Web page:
The Curcuma Longa project, strictly following WHO guidelines on good agricultural and collection practices (GACP), would not cause adverse environmental effects and promote sustainable green growth for agriculture and medicinal materials in Vietnam. More importantly, the project would meet Vietnam’s objectives to use science research to drive economic growth. From the UK side, it would support the country’s ambition to be a major innovator in high value chemical production from plants, as set out in the BIS Industrial Biotechnology Roadmap.
Prospects for a sustainable UK-Vietnam cooperation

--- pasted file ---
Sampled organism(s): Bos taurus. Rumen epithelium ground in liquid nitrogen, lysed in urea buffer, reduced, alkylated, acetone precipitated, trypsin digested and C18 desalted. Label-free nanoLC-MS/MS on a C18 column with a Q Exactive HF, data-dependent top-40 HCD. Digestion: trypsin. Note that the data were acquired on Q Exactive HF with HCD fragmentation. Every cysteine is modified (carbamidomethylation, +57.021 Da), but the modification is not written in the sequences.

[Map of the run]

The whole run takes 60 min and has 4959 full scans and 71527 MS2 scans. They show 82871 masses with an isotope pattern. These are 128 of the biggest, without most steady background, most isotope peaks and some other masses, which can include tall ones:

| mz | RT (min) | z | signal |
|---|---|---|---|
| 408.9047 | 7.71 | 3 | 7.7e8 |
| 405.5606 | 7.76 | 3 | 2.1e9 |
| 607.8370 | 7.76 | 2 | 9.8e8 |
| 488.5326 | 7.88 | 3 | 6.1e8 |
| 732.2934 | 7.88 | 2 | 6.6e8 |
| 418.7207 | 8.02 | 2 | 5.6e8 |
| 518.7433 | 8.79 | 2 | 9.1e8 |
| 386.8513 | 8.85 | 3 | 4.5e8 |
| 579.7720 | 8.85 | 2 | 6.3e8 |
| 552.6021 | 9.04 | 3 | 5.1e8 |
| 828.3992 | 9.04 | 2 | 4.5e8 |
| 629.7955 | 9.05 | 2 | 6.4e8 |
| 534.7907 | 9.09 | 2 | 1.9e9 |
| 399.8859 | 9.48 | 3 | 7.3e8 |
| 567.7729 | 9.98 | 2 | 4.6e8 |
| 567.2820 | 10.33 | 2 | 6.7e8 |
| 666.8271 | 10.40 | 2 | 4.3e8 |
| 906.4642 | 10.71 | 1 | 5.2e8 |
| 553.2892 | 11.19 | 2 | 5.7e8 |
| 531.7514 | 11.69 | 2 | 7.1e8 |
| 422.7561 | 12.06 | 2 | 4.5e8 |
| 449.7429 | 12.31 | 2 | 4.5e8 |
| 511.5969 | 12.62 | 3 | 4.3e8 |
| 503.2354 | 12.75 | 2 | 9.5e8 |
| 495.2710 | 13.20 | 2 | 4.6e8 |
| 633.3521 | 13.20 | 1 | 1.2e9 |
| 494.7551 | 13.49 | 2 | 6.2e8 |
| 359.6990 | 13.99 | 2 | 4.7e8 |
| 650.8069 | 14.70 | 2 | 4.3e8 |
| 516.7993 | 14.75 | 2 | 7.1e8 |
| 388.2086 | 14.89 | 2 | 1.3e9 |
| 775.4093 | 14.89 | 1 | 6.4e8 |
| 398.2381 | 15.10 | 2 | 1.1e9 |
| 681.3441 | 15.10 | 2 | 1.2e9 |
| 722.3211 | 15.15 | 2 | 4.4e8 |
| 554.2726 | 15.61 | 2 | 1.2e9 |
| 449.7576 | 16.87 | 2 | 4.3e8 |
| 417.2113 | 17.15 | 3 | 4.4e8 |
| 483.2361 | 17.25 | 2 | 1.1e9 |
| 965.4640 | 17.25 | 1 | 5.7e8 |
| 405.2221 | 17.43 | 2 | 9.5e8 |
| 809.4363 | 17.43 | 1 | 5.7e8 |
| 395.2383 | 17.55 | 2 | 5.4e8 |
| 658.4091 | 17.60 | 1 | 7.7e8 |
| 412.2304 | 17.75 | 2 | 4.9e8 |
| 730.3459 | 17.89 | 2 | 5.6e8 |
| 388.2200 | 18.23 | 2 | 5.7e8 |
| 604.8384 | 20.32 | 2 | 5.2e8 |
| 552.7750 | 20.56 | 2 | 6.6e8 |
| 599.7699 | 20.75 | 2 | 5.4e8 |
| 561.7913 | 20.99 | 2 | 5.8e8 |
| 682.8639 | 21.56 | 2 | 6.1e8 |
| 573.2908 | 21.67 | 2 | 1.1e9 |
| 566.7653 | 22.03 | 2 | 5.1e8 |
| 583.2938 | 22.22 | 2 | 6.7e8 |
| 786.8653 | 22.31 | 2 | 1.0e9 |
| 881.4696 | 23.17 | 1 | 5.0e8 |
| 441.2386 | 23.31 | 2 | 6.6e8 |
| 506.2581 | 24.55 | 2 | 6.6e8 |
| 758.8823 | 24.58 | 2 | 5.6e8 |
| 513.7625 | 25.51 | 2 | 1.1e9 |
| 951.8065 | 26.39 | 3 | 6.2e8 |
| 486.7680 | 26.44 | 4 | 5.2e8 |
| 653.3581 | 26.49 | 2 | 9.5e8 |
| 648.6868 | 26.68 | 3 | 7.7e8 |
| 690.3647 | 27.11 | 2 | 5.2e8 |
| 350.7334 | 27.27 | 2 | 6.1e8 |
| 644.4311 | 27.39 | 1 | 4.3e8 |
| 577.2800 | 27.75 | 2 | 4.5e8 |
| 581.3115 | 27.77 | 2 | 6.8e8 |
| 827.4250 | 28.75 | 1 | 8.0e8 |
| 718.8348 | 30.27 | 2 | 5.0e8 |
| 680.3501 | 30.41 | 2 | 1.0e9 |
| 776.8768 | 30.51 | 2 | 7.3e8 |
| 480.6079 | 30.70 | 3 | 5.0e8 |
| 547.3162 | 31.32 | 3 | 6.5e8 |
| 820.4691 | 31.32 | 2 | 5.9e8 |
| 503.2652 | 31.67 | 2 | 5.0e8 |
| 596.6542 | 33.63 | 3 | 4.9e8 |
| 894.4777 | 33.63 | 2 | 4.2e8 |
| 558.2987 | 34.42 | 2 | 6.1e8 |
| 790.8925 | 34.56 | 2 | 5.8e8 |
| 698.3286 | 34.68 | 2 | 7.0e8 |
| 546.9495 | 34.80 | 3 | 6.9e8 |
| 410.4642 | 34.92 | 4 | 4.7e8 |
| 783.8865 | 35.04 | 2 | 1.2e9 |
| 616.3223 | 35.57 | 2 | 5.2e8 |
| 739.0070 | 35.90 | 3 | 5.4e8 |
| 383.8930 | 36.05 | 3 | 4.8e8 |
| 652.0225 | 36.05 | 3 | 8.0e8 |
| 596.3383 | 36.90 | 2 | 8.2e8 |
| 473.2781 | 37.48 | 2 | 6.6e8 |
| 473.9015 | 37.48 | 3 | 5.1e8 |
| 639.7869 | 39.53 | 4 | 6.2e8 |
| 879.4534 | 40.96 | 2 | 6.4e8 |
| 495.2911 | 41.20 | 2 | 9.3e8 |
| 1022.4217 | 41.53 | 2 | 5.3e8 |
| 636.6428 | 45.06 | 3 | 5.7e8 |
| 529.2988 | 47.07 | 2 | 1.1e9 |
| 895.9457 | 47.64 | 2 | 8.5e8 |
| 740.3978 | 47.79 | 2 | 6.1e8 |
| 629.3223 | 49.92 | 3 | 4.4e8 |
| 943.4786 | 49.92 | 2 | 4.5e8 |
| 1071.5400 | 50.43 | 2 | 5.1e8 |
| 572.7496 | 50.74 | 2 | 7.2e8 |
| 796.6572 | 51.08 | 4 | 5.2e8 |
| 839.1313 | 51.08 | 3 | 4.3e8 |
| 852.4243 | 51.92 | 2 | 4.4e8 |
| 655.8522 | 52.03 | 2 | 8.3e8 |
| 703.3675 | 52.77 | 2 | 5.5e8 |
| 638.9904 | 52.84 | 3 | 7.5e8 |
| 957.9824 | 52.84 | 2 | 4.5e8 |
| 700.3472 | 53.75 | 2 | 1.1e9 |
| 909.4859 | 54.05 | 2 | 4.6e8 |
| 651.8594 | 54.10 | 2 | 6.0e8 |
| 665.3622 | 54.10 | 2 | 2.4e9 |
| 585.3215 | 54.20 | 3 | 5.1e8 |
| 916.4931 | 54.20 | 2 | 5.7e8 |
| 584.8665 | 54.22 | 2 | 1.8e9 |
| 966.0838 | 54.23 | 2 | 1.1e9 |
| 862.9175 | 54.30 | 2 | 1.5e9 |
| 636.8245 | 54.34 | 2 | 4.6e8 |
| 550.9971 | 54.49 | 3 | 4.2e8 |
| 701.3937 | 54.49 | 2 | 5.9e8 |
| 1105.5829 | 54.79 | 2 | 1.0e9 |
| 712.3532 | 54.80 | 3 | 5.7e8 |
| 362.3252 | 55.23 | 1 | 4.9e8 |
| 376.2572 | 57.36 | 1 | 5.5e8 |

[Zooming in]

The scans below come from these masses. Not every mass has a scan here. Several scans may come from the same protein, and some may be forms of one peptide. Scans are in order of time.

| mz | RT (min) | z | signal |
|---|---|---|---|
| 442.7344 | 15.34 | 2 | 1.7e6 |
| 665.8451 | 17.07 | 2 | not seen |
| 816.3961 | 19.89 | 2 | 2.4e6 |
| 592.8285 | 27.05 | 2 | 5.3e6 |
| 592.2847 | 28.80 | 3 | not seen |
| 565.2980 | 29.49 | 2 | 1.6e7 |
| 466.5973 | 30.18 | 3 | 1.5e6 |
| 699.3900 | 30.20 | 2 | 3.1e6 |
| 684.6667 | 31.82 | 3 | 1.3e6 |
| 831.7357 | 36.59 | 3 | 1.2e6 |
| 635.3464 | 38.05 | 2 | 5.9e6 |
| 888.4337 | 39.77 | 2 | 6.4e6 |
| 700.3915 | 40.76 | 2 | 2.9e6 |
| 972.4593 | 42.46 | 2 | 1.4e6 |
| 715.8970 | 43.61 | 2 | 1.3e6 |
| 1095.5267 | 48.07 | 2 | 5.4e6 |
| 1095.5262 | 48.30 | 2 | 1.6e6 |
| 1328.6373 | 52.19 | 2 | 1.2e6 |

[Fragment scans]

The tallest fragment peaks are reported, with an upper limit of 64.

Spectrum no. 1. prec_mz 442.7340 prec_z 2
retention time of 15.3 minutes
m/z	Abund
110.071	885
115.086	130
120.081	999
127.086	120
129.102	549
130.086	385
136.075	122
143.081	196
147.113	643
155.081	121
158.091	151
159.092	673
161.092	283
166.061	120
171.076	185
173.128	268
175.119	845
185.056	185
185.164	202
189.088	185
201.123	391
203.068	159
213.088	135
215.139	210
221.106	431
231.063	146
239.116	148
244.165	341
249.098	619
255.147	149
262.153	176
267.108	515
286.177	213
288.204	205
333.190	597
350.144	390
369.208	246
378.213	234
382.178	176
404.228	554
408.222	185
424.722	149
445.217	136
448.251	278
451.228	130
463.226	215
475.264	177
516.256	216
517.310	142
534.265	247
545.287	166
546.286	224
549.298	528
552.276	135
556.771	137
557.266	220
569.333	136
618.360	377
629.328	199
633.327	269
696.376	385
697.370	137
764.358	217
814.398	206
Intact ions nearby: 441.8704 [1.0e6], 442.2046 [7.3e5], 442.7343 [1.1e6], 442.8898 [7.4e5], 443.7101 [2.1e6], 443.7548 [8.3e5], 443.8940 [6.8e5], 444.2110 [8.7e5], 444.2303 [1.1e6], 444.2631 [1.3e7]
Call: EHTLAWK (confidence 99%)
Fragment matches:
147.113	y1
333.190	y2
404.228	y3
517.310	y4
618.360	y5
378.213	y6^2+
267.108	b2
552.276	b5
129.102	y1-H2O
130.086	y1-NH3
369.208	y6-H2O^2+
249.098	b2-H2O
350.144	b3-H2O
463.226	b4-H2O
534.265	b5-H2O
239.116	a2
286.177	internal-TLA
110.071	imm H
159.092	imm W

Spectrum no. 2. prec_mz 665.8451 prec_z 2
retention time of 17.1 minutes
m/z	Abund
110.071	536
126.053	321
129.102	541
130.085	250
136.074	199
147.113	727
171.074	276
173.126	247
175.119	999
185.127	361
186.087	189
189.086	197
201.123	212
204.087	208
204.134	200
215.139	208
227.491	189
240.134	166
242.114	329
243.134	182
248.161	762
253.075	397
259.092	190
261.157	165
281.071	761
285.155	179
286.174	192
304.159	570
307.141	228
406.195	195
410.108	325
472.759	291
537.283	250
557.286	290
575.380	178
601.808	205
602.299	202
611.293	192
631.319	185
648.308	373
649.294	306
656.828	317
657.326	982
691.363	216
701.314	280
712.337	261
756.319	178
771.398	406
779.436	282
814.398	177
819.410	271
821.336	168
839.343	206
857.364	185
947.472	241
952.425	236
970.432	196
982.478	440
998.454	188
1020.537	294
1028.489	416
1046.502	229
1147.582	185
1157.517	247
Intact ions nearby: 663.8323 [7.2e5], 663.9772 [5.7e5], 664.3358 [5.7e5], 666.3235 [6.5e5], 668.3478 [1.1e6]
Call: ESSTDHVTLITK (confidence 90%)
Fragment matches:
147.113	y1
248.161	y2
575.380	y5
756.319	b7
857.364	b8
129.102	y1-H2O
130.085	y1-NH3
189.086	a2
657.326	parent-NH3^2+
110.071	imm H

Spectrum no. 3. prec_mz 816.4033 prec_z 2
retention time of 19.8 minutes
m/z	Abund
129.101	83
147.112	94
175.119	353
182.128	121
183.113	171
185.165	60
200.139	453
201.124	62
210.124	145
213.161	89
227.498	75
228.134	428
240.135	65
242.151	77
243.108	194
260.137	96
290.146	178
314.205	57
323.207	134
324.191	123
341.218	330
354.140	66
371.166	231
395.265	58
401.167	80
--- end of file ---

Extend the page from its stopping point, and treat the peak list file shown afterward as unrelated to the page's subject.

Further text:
In 2012, the British Council provided £25,000 to sponsor ten leading scientists from the UK to organise five training workshops on natural products in Vietnam. With this initial sponsorship, a network of VN-UK Scientists on Natural Products Research was established and subsequently upgraded to the VN-UK Excellent Interdisciplinary Centre for Natural Products Research (ICNaP). The Curcuma longa project is the next step for VN-UK ICNaP to scale up the previous training workshops into joint research activities. Through the scientific exchange activities of the Curcuma longa project, a new network on Bio-refinery/Bio-renewable between Vietnam and the UK was created includingBio-refinery Centre, Institute of Food Research (IFR), Norwich Research Park; Centre for Sustainable Chemical Technologies (CSCT), University of Bath; Green Chemistry of Excellent Centre (GCEC), University of York. An expanded capacity for bio-refining curcuma longa within the project would pave the way for long-term UK-Vietnam joint ventures aimed at developing other biodiversity resources, both native and engineered, to support bio-based economies in both countries.